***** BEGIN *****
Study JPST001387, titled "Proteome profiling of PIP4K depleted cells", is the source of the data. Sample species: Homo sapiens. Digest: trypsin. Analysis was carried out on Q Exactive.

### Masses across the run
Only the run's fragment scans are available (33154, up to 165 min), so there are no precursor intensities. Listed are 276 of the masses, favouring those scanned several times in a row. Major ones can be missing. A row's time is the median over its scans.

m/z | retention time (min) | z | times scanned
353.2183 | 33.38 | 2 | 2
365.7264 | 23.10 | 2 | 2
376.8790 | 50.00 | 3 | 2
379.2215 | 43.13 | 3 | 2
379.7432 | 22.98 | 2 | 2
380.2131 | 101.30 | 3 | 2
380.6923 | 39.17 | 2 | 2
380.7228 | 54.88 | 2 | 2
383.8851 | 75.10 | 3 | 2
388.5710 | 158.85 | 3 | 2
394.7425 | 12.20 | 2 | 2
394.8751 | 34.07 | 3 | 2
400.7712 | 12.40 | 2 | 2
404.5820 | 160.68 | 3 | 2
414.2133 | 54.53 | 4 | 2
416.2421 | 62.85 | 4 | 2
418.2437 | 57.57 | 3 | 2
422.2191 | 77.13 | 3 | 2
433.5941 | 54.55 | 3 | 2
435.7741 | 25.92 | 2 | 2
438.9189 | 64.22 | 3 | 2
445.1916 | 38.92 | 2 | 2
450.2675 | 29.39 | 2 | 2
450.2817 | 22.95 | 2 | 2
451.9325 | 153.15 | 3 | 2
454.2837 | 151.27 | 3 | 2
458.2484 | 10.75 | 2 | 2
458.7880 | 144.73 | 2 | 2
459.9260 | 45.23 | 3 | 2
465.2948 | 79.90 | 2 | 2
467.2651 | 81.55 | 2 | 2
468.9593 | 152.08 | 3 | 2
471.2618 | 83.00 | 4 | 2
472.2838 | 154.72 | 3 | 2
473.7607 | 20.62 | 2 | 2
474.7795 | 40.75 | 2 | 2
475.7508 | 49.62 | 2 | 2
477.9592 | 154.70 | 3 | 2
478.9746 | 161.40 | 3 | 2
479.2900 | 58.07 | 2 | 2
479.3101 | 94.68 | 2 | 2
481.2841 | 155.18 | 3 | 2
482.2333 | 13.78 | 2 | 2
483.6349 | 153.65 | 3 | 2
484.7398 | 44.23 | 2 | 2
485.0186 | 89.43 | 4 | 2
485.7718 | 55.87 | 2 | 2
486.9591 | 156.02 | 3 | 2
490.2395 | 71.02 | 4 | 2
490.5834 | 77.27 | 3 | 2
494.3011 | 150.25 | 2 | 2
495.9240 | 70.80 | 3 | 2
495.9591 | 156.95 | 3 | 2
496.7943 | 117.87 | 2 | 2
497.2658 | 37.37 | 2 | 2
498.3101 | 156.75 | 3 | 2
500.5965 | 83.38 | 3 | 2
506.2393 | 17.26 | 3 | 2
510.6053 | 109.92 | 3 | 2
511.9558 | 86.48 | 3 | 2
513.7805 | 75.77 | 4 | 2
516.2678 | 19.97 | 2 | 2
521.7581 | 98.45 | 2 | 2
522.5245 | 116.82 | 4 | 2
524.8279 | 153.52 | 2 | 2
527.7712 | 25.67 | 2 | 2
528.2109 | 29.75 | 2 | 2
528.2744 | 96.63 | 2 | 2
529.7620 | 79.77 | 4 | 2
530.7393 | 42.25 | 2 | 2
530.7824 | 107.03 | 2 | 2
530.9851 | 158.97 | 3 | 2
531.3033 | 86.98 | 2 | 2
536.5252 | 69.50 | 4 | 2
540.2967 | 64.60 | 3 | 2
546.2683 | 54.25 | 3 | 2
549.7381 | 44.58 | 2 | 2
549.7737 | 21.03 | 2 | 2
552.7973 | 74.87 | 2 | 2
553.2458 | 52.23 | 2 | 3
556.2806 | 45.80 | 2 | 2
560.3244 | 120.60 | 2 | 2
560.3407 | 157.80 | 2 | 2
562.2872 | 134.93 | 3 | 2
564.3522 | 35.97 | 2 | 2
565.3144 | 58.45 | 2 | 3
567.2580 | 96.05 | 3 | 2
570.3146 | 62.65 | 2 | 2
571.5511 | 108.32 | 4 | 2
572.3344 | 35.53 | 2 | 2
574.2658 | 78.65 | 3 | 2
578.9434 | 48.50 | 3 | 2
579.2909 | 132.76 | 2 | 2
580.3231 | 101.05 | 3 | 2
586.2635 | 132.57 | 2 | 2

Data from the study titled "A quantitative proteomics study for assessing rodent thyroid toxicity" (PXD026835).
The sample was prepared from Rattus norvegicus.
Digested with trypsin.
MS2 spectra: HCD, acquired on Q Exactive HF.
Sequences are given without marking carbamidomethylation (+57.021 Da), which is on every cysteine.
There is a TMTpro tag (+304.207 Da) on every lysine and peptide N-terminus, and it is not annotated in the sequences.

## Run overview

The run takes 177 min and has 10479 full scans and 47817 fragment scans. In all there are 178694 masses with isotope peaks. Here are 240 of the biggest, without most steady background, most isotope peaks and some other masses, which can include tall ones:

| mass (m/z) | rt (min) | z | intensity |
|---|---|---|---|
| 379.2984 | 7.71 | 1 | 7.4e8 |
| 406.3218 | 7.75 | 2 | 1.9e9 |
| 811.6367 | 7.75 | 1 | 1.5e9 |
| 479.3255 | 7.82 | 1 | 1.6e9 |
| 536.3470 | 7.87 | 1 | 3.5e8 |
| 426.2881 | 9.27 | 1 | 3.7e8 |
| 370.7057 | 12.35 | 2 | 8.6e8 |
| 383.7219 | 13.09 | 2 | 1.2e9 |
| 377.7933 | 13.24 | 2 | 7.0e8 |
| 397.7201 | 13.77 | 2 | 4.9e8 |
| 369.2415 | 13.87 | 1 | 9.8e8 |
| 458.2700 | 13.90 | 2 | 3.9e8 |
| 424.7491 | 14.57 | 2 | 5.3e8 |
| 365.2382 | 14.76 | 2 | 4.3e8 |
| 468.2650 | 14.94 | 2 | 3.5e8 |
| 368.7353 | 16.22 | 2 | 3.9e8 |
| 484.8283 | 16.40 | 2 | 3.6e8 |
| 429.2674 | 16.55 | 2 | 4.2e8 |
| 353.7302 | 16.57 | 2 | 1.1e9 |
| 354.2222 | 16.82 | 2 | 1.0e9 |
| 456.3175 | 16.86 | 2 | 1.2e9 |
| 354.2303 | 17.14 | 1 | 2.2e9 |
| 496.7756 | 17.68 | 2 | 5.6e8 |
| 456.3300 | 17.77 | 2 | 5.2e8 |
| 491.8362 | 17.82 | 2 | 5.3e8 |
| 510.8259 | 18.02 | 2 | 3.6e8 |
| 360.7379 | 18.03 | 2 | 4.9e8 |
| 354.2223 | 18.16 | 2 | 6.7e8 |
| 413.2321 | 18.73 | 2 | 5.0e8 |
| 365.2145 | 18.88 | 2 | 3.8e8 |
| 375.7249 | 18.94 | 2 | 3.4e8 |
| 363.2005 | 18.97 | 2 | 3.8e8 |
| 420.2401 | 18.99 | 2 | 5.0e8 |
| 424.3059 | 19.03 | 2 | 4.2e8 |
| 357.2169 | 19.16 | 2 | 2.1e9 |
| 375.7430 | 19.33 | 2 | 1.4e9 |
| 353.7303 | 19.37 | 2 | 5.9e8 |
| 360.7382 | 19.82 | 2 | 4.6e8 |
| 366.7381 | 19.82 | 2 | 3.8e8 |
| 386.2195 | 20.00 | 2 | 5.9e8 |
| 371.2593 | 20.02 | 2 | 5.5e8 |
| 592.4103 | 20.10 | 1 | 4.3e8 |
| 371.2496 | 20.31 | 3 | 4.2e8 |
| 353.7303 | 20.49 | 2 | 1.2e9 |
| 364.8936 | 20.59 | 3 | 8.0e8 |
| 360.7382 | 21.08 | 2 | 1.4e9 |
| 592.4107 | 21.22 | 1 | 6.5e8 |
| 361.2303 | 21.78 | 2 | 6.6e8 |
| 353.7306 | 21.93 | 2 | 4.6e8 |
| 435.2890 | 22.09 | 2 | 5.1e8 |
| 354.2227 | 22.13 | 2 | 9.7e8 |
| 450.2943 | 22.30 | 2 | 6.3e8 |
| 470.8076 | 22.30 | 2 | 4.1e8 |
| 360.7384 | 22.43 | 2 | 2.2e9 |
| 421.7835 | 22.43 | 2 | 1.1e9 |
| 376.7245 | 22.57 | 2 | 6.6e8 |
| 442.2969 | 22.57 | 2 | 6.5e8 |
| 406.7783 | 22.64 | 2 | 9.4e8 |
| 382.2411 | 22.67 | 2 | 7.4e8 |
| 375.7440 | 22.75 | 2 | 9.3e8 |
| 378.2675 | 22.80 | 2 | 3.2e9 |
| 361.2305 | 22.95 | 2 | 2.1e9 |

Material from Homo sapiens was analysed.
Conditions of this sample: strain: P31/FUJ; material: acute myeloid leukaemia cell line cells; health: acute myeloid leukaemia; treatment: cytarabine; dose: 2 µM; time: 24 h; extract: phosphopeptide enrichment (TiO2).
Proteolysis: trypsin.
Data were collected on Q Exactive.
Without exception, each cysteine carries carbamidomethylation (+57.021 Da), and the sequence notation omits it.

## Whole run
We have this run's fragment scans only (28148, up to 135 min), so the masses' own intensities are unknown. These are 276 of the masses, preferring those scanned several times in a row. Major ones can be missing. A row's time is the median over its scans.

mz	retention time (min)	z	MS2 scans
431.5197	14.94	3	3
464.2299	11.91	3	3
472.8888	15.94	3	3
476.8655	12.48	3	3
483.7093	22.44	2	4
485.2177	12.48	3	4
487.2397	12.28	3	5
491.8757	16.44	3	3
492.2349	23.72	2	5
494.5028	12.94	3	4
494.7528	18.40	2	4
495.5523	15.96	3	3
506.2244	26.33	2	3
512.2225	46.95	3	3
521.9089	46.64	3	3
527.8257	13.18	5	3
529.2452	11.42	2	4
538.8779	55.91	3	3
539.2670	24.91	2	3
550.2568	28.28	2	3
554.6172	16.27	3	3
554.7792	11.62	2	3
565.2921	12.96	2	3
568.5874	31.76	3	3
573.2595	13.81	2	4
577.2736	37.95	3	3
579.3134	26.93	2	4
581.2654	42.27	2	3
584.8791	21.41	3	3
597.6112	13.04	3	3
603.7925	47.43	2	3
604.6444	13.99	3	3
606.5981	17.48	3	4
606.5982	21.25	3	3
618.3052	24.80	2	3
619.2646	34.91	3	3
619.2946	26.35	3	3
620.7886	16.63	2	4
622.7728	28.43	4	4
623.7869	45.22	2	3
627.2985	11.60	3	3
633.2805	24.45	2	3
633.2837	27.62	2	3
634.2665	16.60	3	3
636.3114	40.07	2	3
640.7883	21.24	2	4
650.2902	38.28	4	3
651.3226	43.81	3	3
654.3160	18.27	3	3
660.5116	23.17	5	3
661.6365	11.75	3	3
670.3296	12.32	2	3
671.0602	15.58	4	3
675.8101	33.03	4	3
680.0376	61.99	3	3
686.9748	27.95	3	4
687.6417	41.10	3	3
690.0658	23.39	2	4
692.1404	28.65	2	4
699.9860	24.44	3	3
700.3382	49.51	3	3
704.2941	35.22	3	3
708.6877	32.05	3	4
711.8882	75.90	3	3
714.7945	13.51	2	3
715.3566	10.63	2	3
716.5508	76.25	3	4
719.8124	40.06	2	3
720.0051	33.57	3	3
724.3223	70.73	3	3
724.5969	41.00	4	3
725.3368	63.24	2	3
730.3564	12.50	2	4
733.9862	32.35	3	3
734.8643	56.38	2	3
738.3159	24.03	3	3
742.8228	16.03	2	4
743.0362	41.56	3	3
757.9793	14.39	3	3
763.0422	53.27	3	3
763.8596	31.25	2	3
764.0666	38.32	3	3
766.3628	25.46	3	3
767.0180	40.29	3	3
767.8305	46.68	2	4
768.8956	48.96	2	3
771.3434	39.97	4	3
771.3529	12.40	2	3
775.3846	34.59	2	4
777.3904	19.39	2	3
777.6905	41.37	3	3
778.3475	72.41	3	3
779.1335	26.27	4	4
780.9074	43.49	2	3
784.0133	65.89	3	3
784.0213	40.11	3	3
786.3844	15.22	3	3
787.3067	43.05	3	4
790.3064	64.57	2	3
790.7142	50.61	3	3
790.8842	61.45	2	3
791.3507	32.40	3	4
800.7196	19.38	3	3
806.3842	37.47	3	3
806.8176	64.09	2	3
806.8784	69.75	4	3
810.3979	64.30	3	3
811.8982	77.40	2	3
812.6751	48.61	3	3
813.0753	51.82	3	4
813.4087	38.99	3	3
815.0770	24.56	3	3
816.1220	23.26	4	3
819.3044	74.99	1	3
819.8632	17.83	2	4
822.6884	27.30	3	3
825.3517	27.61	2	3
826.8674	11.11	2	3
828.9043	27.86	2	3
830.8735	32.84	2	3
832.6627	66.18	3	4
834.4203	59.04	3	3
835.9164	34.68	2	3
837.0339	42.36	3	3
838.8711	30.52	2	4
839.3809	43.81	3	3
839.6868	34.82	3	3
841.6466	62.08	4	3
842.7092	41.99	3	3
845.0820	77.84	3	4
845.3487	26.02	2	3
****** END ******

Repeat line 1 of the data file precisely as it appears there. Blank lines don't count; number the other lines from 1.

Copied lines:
Study JPST001387, titled "Proteome profiling of PIP4K depleted cells", is the source of the data. Sample species: Homo sapiens. Digest: trypsin. Analysis was carried out on Q Exactive.